Meeting of the Minds
Part of the Berkel Series
By Jon Frangipane
On the Discovery Channel one night, our local animal shelter ran an advertisement about a big pet sale going on the following Saturday. On the screen was this older man with a little pussycat in his arms saying, “Hi folks, you can’t believe how much joy and happiness this little pussycat has brought into my life. And now my headaches are all gone, my arthritis is all gone. And I’m feeling like a young kid again!”
In a feeble attempt to cure my loneliness through the years, I had purchased a baby iguana, then a lovebird that flew the coop, tropical fish that I usually found floating motionless in their tank every morning, and, in desperation, an ant farm. Well, maybe I could feel like a young kid again if I just head on down to that animal shelter this next Saturday, I thought. Maybe I could find some joy and happiness that’s been missing from my life for so long.
That Saturday, as I perused every nook and cranny of the shelter, I found not a single animal that I thought could bring me joy and happiness. Exasperated, I finally asked a young teenage girl volunteer, “Do you happen to have any barkless dogs here, you know, dogs that don’t bark?”
“Is that supposed to be funny?” she replied.
“No,” I answered, “but between this huge crowd and barking dogs, the cacophony makes it difficult to think straight.”
“Well, just don’t think straight at all, just follow your heart,” she said.
Maybe this was all a bad idea, I thought. As I came across the very last room, I was going to follow my heart. It was dark and gloomy, and the only sound was coming from television broadcasting the Discovery Channel.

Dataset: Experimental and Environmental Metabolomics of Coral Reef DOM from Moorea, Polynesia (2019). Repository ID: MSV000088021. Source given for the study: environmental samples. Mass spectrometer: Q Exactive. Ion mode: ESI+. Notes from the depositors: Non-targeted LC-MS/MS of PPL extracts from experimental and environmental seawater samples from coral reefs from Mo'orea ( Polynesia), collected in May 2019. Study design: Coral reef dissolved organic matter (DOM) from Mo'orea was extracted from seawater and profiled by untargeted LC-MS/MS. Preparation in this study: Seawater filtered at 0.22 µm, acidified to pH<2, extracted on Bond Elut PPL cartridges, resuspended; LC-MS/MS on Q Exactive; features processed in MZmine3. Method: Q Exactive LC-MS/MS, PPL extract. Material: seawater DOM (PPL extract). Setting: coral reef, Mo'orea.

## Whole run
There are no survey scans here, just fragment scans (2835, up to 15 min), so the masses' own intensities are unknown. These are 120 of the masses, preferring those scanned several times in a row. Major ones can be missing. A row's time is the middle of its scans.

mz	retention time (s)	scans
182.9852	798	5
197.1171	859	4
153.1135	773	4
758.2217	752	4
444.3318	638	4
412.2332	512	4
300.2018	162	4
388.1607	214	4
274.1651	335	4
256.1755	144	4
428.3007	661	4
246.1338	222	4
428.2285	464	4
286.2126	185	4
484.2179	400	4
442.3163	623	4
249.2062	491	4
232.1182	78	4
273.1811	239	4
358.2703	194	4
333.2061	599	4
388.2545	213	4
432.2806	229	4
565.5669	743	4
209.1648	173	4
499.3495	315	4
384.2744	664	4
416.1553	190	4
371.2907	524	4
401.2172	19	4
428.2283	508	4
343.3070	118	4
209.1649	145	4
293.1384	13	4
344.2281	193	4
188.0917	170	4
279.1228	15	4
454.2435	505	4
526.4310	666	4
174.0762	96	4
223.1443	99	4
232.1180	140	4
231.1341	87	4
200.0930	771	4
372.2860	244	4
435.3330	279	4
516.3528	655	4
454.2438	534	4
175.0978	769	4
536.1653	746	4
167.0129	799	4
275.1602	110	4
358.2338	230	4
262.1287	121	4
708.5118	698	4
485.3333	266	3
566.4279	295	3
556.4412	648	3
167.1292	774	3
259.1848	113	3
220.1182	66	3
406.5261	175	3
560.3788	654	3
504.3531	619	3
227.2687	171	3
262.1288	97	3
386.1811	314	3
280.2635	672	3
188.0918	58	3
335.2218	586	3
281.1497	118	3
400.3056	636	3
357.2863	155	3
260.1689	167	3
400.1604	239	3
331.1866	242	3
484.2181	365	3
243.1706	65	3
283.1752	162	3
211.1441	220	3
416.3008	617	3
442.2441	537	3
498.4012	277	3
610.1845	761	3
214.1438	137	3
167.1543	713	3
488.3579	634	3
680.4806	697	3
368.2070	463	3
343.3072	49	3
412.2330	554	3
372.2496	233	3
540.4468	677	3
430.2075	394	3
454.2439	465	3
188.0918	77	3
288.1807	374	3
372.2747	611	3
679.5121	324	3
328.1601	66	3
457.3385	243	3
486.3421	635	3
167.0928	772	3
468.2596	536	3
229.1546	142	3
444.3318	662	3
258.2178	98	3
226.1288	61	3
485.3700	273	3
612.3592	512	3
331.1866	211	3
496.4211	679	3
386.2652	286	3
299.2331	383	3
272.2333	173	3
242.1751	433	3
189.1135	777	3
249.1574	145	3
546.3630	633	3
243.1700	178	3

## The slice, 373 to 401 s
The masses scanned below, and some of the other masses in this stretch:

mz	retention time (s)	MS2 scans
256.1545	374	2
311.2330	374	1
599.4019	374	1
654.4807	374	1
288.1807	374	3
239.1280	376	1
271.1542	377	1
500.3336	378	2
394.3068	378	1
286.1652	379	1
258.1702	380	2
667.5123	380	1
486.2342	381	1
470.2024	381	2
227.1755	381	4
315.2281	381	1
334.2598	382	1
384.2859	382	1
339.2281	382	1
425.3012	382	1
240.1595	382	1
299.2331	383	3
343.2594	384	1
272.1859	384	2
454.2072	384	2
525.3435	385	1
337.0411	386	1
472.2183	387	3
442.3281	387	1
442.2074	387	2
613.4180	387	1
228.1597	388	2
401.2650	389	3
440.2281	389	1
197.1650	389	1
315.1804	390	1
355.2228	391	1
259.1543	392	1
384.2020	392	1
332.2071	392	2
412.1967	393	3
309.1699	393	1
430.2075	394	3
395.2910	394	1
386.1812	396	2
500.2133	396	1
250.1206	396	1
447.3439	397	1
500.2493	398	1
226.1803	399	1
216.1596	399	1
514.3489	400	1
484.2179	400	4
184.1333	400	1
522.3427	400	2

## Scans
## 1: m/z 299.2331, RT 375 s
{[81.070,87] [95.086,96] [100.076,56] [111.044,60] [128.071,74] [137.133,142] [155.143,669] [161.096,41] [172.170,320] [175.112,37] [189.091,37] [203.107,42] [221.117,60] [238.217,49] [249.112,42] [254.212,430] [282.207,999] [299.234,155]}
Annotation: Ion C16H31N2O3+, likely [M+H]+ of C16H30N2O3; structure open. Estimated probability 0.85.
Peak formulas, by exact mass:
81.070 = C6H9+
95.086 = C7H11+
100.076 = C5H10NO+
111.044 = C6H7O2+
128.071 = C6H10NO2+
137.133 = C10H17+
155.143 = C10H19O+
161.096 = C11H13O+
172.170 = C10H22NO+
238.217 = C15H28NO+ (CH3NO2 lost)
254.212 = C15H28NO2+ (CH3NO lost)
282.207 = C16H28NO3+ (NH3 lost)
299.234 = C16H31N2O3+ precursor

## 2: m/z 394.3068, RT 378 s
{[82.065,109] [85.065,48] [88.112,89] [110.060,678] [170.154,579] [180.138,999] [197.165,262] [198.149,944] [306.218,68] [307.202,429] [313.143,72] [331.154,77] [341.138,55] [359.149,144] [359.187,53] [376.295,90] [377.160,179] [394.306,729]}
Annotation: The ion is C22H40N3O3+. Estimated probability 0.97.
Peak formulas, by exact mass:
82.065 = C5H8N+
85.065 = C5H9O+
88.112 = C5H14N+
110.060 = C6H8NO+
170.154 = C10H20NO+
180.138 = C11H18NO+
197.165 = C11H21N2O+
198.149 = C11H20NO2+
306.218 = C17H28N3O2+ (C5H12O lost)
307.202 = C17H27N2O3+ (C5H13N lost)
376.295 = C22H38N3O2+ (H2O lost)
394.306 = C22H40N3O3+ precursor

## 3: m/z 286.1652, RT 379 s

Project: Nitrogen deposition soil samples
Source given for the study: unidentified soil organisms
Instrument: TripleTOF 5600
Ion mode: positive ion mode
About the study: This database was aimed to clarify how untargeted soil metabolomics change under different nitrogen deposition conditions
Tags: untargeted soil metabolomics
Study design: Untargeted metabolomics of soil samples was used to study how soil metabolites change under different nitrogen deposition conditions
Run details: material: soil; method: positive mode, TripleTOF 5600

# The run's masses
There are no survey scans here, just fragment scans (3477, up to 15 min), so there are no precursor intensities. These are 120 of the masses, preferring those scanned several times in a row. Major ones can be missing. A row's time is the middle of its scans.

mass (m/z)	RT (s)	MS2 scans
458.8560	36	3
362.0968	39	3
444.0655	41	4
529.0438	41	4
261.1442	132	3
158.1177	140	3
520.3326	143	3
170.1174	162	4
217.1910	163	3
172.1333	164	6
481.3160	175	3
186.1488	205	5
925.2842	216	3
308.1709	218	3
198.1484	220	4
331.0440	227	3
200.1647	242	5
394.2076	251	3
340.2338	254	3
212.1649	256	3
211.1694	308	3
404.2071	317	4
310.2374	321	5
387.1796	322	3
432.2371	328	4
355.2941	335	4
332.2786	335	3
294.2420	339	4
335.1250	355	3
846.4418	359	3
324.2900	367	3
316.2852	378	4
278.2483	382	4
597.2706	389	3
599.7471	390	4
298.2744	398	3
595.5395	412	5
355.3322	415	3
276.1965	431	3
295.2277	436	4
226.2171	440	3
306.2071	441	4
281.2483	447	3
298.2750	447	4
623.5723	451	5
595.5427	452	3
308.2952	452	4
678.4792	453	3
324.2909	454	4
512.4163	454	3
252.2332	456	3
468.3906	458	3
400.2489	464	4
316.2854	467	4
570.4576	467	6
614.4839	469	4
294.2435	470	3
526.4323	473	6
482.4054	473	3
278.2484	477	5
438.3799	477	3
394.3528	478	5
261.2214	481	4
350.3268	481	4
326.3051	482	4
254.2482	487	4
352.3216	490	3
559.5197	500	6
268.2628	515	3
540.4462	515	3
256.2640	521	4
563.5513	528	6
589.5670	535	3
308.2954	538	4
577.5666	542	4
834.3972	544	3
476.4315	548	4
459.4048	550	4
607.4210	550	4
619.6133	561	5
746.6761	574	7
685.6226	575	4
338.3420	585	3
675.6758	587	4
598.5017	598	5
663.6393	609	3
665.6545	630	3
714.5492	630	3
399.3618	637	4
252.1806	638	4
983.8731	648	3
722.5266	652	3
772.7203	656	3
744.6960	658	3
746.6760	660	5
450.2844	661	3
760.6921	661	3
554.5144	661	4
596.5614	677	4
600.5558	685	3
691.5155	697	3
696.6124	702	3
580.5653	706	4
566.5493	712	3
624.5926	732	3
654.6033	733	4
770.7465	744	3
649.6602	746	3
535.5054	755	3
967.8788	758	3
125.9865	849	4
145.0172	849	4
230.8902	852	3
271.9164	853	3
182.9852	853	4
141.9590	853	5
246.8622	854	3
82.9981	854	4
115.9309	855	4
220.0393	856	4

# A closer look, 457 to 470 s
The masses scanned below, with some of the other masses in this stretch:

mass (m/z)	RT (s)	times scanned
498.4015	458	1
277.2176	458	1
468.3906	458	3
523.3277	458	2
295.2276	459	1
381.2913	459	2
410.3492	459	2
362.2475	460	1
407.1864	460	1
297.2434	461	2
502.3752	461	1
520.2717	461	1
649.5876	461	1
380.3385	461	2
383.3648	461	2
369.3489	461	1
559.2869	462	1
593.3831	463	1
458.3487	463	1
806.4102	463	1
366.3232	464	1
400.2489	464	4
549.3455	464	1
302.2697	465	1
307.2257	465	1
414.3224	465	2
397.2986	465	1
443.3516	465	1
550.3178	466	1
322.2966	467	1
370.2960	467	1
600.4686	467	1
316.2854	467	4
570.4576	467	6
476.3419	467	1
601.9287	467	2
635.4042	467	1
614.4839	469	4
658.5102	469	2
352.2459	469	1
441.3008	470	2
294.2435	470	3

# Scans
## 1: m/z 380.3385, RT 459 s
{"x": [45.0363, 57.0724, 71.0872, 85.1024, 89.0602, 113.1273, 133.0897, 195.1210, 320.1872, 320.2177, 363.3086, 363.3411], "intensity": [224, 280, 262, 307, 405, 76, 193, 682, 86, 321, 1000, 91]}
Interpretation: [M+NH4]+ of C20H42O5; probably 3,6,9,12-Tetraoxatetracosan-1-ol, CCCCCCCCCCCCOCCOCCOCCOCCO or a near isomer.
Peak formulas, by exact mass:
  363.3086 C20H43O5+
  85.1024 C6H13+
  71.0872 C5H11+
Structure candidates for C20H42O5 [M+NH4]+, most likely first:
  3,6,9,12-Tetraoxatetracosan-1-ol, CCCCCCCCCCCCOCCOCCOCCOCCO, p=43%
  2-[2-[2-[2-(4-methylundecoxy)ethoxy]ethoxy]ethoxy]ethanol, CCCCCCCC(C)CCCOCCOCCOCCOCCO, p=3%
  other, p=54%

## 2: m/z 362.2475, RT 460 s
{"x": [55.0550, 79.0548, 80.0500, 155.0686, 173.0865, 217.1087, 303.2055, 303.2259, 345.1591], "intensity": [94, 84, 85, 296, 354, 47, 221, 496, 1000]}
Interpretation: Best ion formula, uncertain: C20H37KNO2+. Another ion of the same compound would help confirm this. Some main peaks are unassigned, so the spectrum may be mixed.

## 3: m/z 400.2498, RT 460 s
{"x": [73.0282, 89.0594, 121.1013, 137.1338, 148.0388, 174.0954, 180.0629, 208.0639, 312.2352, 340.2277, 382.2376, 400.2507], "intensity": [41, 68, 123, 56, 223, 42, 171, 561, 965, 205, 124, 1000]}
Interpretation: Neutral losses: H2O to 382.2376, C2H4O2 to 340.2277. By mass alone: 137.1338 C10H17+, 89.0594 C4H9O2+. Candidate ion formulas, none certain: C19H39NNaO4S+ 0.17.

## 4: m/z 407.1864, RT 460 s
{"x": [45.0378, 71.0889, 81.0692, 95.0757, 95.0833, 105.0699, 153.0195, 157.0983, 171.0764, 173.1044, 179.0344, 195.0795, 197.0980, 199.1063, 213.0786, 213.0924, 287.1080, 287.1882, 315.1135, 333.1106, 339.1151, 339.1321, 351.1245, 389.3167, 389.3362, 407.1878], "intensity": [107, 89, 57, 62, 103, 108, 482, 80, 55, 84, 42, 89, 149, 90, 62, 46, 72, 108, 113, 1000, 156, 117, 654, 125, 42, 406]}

As I entered the room, I thought I heard someone’s voice, but there was no one to be seen. Again, I heard a little voice and I thought it said, “Please choose me. Please choose me!” As I approached the very last cage, a fuzzy paw was sticking out of the cage, waving wildly and a voice crying, “Please save me!”
I thought I was losing my mind, but I answered, “Where are you?”
The little voice said, “Hey, mister, over here in the last cage!”
“But you are talking. Cats are not supposed to talk!” I cried. Then I looked around to see if anyone was watching me converse with the cat.
“My name is Berkel. All I do is watch television all day. Just get me out of this dump.”
“Just tell me, Berkel, how in the world did you learn to speak perfect English?”
“All I know is that Judy, the young volunteer helper who noticed me getting very depressed from not being adopted, started to put double doses of catnip in my supper every night, thinking that would lift my spirits.
“So, you think overdosing on catnip may have triggered something in your brain?”
“It must have been that catnip and watching the Discovery Channel day and night I guess.” In one swift move, Berkel began licking his butt.
“Must you do that now? I asked.
“I’ll only be a minute. Just needed to freshen up a bit.”
Whether Berkel’s catnip overdose caused the speaking miracle, we will never know, but this was a great opportunity to have a pet cat, not only to bring me joy and happiness, but one to converse with and discuss world affairs.
Berkel has been with me about a year now and spends much of his time watching the Discovery Channel, as well as “Googling” on the computer. For some reason, his small brain has the ability to store a huge amount of information that now includes science, astro-physics, astrology, medicine, ancient history and only God knows what else. Often, during our discussions, I find myself at a loss for words.
Jon Frangipane is a pianist and composer and former editor/publisher of the Lighthouse Point Magazine. He also co-facilitated the Fort Lauderdale Writers’ Group with writer/publisher Krista Martinelli. Also he owns a tennis racket.